In recent years, owing to the major development of X-ray focusing optics such as fresnel zone plates and Kirkpatrick-Baez mirrors, highly intense and collimated X-ray beams with spot sizes in the range of a hundred nanometers and below can be achieved. Together with proper sample preparation such as selective area growth, X-ray diffraction techniques can be deployed to study single nanometer-sized objects, in particular nanowires. Typically, transmission electron microscopy based methods are used to investigate the thickness, crystal phase and alloy distribution in individual core-shell nanowires. These properties, if controlled precisely, play the key role in optimizing the optical emission of NW based devices. Nevertheless, in this work, using X-ray nano diffraction based techniques we demonstrate a new path to achieve the complete structural characterization of individual as-grown GaAs/(In,Ga)As/GaAs based core-shell nanowires in addition to correlating their phase structure to their optical properties.
In a first step, the spatial distribution of the In alloy within the (In,Ga)As shell of individual GaAs/(In,Ga)As based core-shell nanowires is inspected by means of nano-focused scanning X-ray fluorescence microscopy. In contrast to energy dispersive X-ray spectroscopy in transmission electron microscopy, using this fast probing technique one can probe several nanowires in their as-grown geometry without the need of a complicated sample preparation procedure.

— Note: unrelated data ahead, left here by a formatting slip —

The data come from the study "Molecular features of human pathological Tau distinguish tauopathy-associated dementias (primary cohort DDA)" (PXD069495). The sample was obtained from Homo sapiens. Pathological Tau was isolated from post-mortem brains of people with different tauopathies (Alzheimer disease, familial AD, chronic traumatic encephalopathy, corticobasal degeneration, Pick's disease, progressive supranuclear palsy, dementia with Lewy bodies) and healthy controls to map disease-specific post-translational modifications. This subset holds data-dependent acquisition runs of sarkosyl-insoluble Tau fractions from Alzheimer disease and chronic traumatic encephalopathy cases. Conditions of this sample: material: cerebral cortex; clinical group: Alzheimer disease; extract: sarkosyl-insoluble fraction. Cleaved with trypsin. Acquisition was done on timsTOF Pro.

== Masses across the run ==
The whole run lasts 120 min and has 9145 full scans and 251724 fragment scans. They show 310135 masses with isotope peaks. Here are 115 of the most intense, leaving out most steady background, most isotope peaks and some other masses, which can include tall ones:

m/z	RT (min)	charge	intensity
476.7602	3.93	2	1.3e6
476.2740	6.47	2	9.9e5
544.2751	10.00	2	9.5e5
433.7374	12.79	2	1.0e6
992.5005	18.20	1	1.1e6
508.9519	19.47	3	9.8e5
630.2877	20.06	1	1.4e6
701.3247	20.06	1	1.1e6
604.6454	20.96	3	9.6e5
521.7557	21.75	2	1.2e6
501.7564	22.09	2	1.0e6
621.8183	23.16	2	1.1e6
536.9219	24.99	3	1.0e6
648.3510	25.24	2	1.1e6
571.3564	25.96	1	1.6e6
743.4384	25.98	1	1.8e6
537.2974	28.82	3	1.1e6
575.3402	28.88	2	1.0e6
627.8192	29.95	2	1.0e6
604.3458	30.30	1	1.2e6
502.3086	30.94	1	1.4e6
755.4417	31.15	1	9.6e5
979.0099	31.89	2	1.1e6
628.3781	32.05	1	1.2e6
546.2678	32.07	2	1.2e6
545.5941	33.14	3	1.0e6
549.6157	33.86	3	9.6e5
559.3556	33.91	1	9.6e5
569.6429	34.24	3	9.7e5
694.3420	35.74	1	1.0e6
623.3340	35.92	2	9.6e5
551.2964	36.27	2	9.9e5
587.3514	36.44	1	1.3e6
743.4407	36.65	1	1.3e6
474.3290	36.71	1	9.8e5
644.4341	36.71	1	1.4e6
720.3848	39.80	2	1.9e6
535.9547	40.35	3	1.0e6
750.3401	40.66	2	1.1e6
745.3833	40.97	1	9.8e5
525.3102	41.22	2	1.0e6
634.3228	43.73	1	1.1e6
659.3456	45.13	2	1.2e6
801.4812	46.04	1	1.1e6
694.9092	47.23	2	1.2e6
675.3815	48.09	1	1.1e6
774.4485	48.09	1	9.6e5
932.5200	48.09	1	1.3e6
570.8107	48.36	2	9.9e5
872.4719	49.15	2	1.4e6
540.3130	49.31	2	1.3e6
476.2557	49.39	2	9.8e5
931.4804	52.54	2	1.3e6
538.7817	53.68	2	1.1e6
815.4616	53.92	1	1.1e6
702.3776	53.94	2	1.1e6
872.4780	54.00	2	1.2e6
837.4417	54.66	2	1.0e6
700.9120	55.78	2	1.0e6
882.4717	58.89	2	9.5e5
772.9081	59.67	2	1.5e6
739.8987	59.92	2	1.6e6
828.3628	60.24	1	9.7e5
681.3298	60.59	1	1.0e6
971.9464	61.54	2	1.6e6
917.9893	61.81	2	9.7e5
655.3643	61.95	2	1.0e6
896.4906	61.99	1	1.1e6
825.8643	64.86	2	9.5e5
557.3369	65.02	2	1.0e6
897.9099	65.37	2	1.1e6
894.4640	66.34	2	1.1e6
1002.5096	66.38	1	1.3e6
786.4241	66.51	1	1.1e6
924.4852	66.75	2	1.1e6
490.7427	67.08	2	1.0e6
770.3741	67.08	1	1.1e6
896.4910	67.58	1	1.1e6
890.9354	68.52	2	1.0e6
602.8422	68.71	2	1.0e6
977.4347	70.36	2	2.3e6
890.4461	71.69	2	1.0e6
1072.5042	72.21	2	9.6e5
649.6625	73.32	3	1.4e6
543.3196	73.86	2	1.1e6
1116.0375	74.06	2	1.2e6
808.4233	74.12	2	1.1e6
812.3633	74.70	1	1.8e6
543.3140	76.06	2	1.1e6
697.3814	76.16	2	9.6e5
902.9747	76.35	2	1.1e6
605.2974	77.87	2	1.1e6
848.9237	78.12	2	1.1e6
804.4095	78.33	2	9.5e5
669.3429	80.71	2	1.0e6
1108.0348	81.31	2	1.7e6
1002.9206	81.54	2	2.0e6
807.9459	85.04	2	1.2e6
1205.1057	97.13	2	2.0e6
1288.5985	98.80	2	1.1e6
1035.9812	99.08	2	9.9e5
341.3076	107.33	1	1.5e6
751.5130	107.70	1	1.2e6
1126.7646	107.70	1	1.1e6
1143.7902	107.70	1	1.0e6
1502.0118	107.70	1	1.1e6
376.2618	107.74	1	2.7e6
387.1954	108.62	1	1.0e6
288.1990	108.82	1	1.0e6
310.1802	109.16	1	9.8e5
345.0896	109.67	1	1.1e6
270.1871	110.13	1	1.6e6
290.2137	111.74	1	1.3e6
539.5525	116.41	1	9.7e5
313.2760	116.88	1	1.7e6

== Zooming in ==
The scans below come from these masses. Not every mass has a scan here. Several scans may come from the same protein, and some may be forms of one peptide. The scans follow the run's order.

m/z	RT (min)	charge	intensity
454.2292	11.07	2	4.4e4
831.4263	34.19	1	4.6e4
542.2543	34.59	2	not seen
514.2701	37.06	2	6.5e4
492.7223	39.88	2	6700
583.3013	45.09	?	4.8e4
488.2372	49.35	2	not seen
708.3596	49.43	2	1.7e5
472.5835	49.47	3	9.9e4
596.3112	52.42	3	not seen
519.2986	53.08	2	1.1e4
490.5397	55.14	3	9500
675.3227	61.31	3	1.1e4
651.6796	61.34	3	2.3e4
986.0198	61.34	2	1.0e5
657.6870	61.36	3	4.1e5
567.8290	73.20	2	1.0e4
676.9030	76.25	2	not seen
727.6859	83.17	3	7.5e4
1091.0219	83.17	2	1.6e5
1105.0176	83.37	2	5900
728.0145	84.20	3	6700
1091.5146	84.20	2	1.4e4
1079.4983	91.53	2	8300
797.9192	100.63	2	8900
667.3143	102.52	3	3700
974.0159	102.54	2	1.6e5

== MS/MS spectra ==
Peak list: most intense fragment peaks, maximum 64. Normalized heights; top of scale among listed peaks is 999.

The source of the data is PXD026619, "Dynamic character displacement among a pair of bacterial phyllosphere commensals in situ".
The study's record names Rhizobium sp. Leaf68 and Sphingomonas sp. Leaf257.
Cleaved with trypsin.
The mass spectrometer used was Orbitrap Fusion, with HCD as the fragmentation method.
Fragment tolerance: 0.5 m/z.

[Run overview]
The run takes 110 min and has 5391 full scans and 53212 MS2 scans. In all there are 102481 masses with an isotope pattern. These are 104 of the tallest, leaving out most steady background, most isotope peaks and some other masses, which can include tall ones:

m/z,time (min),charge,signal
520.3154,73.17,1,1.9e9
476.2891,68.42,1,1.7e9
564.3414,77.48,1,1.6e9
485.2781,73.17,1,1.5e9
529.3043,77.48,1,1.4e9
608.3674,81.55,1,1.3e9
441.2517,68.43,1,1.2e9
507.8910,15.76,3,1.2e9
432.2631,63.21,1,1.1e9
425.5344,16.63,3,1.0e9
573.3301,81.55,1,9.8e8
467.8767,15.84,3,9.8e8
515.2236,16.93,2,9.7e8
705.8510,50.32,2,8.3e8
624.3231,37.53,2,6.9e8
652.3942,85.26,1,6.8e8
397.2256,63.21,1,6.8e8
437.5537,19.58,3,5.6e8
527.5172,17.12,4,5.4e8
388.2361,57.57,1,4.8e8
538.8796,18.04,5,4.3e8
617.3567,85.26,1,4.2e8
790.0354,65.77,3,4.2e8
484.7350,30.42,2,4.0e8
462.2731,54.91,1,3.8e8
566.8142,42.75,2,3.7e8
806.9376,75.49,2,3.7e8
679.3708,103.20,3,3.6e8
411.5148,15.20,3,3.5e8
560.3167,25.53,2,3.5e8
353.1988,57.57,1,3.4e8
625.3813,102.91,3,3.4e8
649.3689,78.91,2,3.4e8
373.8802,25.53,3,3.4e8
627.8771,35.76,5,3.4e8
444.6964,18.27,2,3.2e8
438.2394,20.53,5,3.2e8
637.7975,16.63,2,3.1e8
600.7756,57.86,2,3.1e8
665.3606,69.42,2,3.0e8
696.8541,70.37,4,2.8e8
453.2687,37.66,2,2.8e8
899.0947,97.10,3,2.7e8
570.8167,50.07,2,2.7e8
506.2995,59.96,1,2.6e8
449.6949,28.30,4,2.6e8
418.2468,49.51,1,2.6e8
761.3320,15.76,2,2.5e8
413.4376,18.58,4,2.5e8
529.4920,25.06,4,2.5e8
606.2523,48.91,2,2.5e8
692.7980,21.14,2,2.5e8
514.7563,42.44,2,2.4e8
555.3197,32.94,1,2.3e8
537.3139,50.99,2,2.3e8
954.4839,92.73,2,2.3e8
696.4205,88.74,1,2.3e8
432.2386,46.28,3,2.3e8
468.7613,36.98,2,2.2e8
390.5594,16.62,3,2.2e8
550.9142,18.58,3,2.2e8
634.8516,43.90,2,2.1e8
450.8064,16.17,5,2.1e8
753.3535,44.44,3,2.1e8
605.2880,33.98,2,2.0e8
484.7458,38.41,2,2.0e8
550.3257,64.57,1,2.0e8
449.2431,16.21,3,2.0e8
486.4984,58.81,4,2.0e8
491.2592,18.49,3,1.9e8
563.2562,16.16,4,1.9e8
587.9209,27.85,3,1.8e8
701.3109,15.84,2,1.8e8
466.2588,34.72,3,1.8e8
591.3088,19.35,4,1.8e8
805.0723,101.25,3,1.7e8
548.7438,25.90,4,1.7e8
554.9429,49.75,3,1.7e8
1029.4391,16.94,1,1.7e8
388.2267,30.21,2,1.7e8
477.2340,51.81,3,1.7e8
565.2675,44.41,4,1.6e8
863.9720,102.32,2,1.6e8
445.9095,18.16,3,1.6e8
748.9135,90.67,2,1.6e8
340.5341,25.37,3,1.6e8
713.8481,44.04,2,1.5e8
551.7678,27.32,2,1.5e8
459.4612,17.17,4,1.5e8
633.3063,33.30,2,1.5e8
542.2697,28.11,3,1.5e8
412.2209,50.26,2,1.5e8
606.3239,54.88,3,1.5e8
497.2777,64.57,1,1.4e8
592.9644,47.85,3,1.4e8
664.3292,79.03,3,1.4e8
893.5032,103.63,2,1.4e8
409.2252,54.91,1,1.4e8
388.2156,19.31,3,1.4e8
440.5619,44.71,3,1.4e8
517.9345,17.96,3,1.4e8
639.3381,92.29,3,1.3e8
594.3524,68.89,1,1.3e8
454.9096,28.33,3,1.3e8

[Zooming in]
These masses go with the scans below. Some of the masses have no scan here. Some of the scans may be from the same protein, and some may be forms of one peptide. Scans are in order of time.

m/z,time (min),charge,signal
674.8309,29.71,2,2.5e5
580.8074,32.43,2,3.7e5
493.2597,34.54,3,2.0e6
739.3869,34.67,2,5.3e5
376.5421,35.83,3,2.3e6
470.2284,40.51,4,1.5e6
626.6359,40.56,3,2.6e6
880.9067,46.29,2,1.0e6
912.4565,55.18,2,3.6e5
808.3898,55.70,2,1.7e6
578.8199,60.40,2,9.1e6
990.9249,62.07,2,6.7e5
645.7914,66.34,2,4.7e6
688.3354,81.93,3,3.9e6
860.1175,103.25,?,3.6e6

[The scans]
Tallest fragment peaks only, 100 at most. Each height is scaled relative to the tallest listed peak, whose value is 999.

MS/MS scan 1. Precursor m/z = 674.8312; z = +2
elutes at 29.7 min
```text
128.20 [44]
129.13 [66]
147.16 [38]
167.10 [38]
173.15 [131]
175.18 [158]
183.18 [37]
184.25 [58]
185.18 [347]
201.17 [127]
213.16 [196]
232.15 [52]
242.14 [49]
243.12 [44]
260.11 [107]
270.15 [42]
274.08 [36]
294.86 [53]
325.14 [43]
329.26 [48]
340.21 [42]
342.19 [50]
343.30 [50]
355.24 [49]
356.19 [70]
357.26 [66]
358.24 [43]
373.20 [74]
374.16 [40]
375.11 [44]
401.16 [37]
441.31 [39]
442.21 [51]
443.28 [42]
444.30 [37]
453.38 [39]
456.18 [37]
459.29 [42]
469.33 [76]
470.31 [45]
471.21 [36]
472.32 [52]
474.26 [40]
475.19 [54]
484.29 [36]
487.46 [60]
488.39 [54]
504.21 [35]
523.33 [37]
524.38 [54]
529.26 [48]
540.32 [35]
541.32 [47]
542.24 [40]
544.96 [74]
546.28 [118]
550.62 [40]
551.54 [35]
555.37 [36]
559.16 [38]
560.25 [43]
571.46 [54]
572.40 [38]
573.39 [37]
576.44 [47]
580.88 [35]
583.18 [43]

In a second step, high resolution X-ray nano diffraction is applied along and perpendicular to the NW  growth direction to measure the structural properties of individual GaAs/(In,Ga)As/GaAs core-shell nanowires grown by vapor liquid solid epitaxy. There, we were able to calculate the thickness of the core and shells and therefore reconstruct the full NW cross-section which is forever done by means of transmission electron microscopy of the nanowire basal plane.
In a third step, monitoring the GaAs 111 Bragg reflection, scanning X-ray diffraction microscopy was used as a fast scanning technique to reveal the polytype distribution along the growth axes of several individual core-multi-shell nanowires. The phase distribution was then correlated with cathodolu-minescence measurements revealing an enhancement in the optical emission of a mixed phase formed of the cubic zinc blende crystal phase and its twin, the hexagonal wurtzite polytype and slabs of defects and stacking faults.
Finally, we reveal induced structural and optical damage of individual semi-conductor nanowires, that are supposed to be resistant to radiation, for a threshold absorbed X-ray dose. This was demonstrated only for measurements that require fixing the X-ray nano beam to the same position along the nanowire growth axis. This study will spreads awareness regarding time consuming X-ray diffraction measurements performed on nano-structures.